3 Willingness to take risk. “We’ve never really done much in SEO because there are no guarantees and we know nothing about it.” Today, technology and marketing are intertwined. As marketers, we are often uncomfortable with the technology side of the equation, so we shy away from what we don’t know because it’s a big risk for us. We must get out there and educate ourselves and get over the fear, because it’s costing us big time on the opportunity front.

Recommendation: Find your most feared technology element and search for a consultant or for education material, then decide on the next step.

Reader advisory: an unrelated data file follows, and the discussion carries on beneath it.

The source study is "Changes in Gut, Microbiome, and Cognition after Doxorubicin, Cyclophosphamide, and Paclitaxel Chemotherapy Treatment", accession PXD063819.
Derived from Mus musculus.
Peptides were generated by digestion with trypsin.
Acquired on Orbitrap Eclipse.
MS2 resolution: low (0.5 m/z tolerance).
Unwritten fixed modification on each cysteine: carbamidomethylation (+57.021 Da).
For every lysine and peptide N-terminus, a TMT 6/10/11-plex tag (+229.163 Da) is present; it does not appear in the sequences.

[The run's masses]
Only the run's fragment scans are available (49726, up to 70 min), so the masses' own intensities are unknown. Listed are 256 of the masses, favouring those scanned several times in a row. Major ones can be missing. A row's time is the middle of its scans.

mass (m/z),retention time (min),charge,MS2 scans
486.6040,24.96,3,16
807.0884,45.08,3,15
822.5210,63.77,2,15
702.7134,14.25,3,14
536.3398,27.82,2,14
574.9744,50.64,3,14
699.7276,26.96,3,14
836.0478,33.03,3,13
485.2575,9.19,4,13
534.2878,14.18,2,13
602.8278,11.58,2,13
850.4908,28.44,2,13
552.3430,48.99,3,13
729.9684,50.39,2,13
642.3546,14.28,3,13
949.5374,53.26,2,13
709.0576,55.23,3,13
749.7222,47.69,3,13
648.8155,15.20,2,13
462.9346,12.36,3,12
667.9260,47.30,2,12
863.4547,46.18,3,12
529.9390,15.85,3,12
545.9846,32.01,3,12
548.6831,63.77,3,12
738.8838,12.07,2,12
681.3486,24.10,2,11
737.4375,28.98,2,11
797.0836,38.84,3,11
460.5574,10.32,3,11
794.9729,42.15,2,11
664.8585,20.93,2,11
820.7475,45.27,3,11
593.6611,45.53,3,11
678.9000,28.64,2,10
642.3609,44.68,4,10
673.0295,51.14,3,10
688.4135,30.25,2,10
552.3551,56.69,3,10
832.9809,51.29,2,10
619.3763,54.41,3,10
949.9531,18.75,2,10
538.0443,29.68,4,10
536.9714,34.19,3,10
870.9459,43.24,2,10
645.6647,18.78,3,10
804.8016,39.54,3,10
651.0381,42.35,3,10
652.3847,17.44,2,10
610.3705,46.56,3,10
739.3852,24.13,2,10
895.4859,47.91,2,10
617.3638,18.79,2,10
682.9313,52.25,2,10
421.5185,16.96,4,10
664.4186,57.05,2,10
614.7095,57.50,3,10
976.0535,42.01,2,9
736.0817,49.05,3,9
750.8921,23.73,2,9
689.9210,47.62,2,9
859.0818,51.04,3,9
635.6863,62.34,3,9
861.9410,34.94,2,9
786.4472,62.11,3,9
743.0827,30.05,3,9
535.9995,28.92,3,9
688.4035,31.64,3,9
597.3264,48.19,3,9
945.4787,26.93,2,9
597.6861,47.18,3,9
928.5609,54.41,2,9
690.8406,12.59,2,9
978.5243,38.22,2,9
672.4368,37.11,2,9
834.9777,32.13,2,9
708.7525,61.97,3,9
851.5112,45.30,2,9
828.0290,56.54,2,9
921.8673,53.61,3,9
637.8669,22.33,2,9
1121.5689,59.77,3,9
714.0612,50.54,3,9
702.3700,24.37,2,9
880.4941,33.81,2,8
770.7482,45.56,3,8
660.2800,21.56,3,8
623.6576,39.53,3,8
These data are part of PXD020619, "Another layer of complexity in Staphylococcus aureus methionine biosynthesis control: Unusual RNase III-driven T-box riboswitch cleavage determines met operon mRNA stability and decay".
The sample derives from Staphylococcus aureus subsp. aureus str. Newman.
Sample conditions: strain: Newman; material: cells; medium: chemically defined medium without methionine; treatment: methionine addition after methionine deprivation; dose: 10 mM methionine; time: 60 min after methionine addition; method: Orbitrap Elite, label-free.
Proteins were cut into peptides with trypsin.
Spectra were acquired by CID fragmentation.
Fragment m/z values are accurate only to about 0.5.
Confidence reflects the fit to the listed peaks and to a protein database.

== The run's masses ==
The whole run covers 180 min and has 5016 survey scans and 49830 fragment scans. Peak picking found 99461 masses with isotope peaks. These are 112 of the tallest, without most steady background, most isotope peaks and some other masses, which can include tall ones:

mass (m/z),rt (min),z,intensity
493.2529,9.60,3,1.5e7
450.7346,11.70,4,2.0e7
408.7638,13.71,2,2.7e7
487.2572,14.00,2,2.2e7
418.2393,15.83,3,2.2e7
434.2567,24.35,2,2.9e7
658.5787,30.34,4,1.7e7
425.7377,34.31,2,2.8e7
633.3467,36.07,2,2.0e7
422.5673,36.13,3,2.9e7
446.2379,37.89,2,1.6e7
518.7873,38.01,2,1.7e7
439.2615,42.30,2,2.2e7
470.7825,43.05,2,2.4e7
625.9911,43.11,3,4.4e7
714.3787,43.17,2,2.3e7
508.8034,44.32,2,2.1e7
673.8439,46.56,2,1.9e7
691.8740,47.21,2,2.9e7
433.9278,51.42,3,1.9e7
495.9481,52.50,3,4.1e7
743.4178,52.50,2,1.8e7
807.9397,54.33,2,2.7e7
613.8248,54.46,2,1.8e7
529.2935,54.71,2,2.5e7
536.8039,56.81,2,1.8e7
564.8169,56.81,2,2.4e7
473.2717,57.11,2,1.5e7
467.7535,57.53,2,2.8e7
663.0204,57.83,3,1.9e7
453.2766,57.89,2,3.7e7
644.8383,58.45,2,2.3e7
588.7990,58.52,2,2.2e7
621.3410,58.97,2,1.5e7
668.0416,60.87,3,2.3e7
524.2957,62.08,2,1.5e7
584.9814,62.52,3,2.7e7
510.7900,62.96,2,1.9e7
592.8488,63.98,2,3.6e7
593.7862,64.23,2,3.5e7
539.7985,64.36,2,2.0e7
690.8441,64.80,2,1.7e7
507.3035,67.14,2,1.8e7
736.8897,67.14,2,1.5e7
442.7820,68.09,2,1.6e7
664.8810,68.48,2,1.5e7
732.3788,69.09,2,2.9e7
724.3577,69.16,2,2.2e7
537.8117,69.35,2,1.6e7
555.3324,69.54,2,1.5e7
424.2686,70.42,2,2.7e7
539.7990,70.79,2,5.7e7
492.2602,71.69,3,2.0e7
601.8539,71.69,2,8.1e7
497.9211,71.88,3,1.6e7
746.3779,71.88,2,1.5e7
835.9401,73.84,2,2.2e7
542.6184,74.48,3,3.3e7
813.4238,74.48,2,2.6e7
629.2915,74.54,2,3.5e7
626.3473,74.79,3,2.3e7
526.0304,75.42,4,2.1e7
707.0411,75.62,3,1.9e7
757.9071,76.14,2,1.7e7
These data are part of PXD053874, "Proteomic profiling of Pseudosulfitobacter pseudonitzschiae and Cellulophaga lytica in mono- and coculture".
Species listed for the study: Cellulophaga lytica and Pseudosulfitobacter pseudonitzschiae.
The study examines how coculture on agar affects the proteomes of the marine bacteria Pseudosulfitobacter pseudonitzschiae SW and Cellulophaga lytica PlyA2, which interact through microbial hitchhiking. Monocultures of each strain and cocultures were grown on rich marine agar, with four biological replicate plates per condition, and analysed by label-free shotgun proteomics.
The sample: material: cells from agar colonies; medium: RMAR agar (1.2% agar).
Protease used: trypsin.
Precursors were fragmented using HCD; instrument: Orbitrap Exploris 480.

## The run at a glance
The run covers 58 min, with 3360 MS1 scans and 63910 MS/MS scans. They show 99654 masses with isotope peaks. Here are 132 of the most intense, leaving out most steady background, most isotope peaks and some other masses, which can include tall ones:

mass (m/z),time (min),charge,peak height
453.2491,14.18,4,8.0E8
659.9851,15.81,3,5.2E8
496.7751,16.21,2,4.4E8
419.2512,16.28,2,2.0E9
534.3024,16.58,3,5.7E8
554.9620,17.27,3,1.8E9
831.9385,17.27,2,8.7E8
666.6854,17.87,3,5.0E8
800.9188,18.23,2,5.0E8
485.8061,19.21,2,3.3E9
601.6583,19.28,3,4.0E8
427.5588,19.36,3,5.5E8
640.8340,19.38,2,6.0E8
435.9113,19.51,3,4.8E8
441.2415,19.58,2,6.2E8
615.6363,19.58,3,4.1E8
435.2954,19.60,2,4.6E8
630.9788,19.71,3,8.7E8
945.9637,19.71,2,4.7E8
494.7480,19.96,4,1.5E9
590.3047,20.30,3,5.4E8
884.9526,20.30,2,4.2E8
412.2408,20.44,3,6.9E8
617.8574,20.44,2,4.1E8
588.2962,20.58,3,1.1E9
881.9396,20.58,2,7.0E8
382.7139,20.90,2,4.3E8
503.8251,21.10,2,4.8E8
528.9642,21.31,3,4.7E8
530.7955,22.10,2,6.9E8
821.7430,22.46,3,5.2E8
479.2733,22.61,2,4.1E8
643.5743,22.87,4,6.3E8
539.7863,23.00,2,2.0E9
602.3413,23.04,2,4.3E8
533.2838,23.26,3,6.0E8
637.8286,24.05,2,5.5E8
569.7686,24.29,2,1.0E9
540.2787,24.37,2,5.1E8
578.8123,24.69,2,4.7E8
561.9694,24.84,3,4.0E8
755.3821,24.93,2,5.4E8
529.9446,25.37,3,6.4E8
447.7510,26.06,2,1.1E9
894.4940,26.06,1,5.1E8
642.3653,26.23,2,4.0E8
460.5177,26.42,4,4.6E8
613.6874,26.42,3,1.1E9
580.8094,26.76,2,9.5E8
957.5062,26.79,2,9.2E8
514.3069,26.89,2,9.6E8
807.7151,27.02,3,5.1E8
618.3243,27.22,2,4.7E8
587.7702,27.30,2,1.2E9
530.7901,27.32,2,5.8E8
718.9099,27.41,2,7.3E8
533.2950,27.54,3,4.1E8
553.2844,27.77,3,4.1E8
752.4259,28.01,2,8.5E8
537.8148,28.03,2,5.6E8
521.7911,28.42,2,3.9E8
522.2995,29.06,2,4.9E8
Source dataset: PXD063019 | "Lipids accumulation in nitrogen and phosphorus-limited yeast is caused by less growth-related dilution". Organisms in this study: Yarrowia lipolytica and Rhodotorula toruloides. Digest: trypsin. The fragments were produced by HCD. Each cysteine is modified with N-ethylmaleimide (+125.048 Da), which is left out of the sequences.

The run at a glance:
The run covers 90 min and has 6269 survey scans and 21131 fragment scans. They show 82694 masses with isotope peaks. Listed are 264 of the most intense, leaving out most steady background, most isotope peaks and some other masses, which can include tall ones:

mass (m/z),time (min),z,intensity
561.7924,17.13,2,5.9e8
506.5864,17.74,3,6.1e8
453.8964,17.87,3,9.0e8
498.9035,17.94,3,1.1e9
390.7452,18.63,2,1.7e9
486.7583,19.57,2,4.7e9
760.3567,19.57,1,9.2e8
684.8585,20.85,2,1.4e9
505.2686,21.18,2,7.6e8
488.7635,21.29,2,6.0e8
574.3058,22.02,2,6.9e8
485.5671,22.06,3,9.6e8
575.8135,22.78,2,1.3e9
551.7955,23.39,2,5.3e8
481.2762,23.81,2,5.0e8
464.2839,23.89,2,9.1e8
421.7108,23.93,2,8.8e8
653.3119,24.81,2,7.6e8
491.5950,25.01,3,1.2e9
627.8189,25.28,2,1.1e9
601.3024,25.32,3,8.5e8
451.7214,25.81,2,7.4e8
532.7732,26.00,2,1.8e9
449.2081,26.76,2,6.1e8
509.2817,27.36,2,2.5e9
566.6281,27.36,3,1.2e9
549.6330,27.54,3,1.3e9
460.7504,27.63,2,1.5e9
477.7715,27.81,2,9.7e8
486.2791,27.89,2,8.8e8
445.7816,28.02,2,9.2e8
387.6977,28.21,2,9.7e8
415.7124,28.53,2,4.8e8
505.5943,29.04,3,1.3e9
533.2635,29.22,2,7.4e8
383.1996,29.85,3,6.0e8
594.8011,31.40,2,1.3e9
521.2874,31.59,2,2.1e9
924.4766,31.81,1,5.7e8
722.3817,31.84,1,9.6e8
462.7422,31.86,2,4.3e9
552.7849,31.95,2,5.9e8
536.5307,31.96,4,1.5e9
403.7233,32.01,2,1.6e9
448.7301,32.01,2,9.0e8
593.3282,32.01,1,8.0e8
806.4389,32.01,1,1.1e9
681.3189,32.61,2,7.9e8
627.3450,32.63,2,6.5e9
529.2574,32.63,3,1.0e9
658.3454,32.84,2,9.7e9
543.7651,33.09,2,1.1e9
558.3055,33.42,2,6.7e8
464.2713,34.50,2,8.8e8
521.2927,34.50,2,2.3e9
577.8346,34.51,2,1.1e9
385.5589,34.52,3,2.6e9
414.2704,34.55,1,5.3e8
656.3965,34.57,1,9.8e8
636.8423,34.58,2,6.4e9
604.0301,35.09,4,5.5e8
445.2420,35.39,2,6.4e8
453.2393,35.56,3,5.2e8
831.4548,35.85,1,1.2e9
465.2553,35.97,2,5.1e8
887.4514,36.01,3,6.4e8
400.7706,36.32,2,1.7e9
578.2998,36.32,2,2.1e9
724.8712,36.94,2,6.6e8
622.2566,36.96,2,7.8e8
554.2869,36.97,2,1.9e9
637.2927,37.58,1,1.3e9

2 Education. “We really need help on how to proceed with next year’s planning, but we don’t know where to start.” This ties nicely into No. 3, as we need to seek education before we make decisions. Online marketing is ever changing. If we don’t take the time to educate our teams, our bosses, our agencies and ourselves, then we will be stuck with half-baked opinions instead of ones based on research and established best practices.
Recommendation: Find an educational event on the online marketing areas of greatest interest and take a retreat with key stakeholders to attend and learn from the experts.